As a dentist working in a group practice, there is often the option to buy into group disability insurance. Some dentists that invest in this type of insurance policy also invest in an individual plan to ensure they have the most comprehensive coverage possible. 

Dentist can maintain their individual disability insurance policy for as long as they make premium payments. A policy can follow the insured even if they move practices. For most dentists, these policies remain in effect until professional retirement so long as they are in good standing.

Own-Occupation Disability Insurance Waiting Periods

Own-occupation disability insurance almost always features a ninety-day waiting period before benefits are payable. So, for example, if a dentist becomes disabled, they are looking at waiting for ninety days before benefit coverage begins.

Some policies offer shorter waiting periods before benefit coverage begins, but this option does increase the policy price considerably.

How Does Own-Occupation Disability Insurance Compare?

With so many different types of insurance to consider, different policy types can get confusing quickly. Let us look at how dental disability insurance coverage compares to other commonly confused insurance policy types…

Dental-Disability Insurance Vs General Liability Insurance

General liability insurance protects a business rather than an individual. This insurance policy covers the business owner if someone claims to have been hurt or had their property damaged while on the business premises. For example, general liability insurance covers the claim if a dental client slips and falls inside the dental office.

General liability insurance can also assist in claim coverage for libel and slander. For example, if a competitor accuses a dentist’s office of intentionally harming their practice through an advertising campaign, general liability insurance would help the business to pay defense and legal costs.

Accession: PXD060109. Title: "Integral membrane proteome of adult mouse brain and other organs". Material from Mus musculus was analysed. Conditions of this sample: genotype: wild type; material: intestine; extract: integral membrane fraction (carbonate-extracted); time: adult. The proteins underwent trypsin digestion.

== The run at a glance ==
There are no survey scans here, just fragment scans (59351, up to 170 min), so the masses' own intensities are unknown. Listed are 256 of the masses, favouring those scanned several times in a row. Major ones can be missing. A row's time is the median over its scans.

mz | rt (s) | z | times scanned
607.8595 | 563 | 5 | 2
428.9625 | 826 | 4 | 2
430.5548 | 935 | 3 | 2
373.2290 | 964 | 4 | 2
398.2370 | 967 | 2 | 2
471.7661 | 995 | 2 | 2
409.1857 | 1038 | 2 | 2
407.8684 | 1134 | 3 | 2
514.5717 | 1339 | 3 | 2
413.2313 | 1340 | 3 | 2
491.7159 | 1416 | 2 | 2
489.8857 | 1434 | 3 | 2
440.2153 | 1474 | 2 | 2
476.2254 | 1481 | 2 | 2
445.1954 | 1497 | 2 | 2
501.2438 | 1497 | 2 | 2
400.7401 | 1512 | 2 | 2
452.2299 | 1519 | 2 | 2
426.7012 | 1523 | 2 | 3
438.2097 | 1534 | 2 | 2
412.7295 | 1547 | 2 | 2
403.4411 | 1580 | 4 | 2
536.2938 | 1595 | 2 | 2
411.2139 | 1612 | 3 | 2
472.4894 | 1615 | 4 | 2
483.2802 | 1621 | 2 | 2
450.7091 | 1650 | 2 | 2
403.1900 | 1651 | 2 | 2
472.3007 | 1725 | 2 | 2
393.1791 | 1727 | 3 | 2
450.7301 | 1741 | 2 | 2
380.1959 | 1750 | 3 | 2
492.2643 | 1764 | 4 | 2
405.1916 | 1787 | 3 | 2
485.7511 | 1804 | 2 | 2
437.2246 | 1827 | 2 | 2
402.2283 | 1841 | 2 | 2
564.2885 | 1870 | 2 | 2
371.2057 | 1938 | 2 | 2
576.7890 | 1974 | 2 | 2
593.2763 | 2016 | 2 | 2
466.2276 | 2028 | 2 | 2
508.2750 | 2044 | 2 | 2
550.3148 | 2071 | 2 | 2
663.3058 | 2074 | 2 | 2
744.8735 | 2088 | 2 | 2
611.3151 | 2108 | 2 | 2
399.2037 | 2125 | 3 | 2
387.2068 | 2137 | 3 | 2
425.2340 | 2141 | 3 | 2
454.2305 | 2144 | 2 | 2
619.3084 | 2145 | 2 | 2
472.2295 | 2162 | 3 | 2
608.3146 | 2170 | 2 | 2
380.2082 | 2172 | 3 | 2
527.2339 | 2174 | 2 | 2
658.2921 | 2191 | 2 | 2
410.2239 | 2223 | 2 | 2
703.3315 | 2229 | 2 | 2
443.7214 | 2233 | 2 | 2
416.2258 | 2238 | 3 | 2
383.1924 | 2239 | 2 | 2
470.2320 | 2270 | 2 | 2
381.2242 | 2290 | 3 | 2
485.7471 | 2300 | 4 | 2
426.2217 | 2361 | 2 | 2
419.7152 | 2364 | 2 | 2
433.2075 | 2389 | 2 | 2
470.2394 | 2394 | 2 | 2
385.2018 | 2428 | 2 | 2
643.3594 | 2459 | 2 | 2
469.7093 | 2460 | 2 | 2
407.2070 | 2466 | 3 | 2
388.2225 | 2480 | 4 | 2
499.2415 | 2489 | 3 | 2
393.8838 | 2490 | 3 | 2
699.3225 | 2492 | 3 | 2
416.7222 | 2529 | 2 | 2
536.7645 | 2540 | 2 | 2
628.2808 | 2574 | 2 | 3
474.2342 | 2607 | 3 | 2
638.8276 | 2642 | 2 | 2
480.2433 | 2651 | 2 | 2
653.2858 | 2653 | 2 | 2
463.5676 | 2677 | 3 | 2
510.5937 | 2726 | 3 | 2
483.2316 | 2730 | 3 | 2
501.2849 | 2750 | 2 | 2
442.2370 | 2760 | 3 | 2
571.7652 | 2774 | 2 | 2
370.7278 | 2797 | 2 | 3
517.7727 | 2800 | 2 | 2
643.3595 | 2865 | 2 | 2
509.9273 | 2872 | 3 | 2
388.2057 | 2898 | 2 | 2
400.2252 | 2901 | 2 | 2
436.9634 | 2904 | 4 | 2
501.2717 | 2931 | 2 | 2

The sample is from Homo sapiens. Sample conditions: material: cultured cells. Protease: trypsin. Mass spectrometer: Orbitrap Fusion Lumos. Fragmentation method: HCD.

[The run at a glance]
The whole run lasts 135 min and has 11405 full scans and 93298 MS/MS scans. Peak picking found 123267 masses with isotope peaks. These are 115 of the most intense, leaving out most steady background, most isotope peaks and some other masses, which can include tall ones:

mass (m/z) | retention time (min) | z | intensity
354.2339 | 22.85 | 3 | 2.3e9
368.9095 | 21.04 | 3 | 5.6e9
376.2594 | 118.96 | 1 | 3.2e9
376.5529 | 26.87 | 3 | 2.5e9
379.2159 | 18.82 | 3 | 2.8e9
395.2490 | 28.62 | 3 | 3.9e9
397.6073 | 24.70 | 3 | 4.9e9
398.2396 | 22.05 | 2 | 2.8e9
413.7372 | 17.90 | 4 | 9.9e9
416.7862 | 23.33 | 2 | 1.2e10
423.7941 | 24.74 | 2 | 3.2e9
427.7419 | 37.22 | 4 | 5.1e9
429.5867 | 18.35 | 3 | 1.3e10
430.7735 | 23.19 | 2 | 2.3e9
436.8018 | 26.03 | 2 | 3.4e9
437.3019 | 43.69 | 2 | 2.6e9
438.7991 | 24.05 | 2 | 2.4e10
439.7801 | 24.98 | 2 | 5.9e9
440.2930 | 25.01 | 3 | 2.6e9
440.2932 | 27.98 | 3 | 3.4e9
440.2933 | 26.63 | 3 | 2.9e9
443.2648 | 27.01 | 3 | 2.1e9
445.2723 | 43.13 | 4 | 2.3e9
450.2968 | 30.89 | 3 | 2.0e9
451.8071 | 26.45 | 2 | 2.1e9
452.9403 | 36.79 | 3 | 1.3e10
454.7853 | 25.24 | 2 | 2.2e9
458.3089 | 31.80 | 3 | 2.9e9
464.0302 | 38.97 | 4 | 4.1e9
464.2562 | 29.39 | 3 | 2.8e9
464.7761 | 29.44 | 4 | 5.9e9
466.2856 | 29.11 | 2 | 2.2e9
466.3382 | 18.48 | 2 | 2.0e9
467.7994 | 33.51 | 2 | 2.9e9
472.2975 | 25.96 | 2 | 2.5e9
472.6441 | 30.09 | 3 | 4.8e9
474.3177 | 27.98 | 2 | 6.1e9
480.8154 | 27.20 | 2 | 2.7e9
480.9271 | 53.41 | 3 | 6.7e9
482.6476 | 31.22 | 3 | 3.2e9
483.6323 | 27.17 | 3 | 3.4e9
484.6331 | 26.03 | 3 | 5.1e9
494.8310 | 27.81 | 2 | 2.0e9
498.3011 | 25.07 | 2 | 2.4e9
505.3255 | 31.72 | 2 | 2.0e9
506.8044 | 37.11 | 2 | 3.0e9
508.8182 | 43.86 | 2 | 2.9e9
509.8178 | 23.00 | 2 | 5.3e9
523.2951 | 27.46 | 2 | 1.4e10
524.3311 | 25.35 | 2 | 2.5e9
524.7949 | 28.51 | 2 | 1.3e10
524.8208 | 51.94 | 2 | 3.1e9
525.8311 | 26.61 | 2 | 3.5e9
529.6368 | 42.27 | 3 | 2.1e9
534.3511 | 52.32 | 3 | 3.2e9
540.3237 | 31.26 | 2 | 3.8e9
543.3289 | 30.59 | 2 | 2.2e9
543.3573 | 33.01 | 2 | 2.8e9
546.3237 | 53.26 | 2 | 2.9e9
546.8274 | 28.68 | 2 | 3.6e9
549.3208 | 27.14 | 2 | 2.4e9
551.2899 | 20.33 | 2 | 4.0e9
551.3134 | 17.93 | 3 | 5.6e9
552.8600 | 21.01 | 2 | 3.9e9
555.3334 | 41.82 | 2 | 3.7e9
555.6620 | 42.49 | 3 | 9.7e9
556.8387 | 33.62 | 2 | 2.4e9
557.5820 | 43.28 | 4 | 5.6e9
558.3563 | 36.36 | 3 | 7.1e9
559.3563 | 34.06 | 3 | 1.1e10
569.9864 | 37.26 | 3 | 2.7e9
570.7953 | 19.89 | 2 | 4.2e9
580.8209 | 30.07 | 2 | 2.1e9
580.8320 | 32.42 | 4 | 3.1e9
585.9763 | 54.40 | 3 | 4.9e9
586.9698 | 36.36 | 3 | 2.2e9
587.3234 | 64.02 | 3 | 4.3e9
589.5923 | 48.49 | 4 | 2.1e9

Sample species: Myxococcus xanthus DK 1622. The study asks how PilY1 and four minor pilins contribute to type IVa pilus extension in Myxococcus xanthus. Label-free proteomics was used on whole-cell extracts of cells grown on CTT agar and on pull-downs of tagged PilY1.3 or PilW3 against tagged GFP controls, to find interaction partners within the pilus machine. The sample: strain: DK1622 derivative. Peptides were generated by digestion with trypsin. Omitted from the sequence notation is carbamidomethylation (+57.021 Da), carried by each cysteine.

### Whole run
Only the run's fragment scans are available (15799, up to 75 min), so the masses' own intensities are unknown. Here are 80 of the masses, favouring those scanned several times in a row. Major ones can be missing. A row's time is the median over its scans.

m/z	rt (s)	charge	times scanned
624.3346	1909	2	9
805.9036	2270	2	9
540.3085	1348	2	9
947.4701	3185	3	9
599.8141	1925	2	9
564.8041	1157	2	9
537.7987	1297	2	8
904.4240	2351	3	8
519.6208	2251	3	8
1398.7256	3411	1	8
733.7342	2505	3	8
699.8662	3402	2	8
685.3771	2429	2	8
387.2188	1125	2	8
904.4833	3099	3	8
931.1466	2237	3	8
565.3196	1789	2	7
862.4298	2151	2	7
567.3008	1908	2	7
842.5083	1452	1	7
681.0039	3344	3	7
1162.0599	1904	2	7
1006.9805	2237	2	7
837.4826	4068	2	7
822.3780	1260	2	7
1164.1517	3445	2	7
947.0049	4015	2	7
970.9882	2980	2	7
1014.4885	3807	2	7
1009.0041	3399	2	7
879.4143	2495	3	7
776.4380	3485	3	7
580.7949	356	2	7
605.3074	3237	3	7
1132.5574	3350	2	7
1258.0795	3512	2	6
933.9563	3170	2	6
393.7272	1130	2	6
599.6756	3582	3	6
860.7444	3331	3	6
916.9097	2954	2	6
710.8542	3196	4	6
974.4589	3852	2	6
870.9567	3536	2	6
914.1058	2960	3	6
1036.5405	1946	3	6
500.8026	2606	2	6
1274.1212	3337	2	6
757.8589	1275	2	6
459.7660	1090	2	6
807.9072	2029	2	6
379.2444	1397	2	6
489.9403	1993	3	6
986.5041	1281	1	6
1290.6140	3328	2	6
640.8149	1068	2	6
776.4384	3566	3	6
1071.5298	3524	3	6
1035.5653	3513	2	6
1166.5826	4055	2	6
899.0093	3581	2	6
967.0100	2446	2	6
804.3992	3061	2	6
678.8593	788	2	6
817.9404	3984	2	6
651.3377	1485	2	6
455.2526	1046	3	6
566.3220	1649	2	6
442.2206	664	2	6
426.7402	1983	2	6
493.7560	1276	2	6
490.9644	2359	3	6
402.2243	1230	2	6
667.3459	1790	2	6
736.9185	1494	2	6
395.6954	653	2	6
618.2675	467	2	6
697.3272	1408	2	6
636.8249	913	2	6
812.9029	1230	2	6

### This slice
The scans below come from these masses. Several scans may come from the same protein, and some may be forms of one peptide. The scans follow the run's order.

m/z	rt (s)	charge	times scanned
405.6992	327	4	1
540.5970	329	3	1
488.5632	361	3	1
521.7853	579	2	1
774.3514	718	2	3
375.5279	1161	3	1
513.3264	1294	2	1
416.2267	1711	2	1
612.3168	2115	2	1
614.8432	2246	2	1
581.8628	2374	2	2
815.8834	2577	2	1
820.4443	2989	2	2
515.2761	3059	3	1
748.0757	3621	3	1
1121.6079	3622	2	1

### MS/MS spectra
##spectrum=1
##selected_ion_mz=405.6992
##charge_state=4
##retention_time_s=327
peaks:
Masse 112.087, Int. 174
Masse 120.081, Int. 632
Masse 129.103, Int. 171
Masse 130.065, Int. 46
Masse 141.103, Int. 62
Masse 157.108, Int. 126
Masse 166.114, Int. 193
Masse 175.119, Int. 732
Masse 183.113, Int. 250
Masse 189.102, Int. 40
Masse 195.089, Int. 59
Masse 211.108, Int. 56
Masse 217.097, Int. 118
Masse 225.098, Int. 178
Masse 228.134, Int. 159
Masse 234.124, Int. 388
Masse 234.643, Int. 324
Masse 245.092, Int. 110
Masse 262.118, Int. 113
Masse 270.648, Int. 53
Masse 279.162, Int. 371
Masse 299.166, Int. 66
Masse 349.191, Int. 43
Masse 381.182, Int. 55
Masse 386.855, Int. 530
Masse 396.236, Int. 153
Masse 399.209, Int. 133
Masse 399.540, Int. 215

Dental-Disability Insurance Vs Business Income Insurance

Business income insurance covers revenue lost due to business losses. For example, if a business is robbed or a tornado tears through the business offices and forces it to close its doors temporarily.

Dental-Disability Insurance Vs Workers Compensation Insurance

Worker’s compensation insurance provides employees with benefits if they are hurt or become ill while in the workplace. Workman’s comp coverage helps with expenses related to medical costs, wages lost due to time off work, disability benefits, and – if necessary – funeral expenses.

For example, if an employee injures their back while stocking cabinets and cannot return to work right away, the workman’s comp will cover their lost wages.

Dental Disability Insurance Vs Professional Liability Insurance

Professional liability insurance helps to protect a dentist and their practice if mistakes get made during the commission of professional services.

For example, if an employee accidentally administers the wrong medication to a patient in the dental chair and that patient has an adverse reaction. If that patient then sues the dental practice, professional liability insurance helps to pay legal expenses.


Own-occupation disability insurance is necessary for any professional, but for those with high earning potential, it is mandatory.

A good disability insurance policy does not just provide temporary alleviation, but it protects a lifetime of earnings for the professional covered and for their family, too!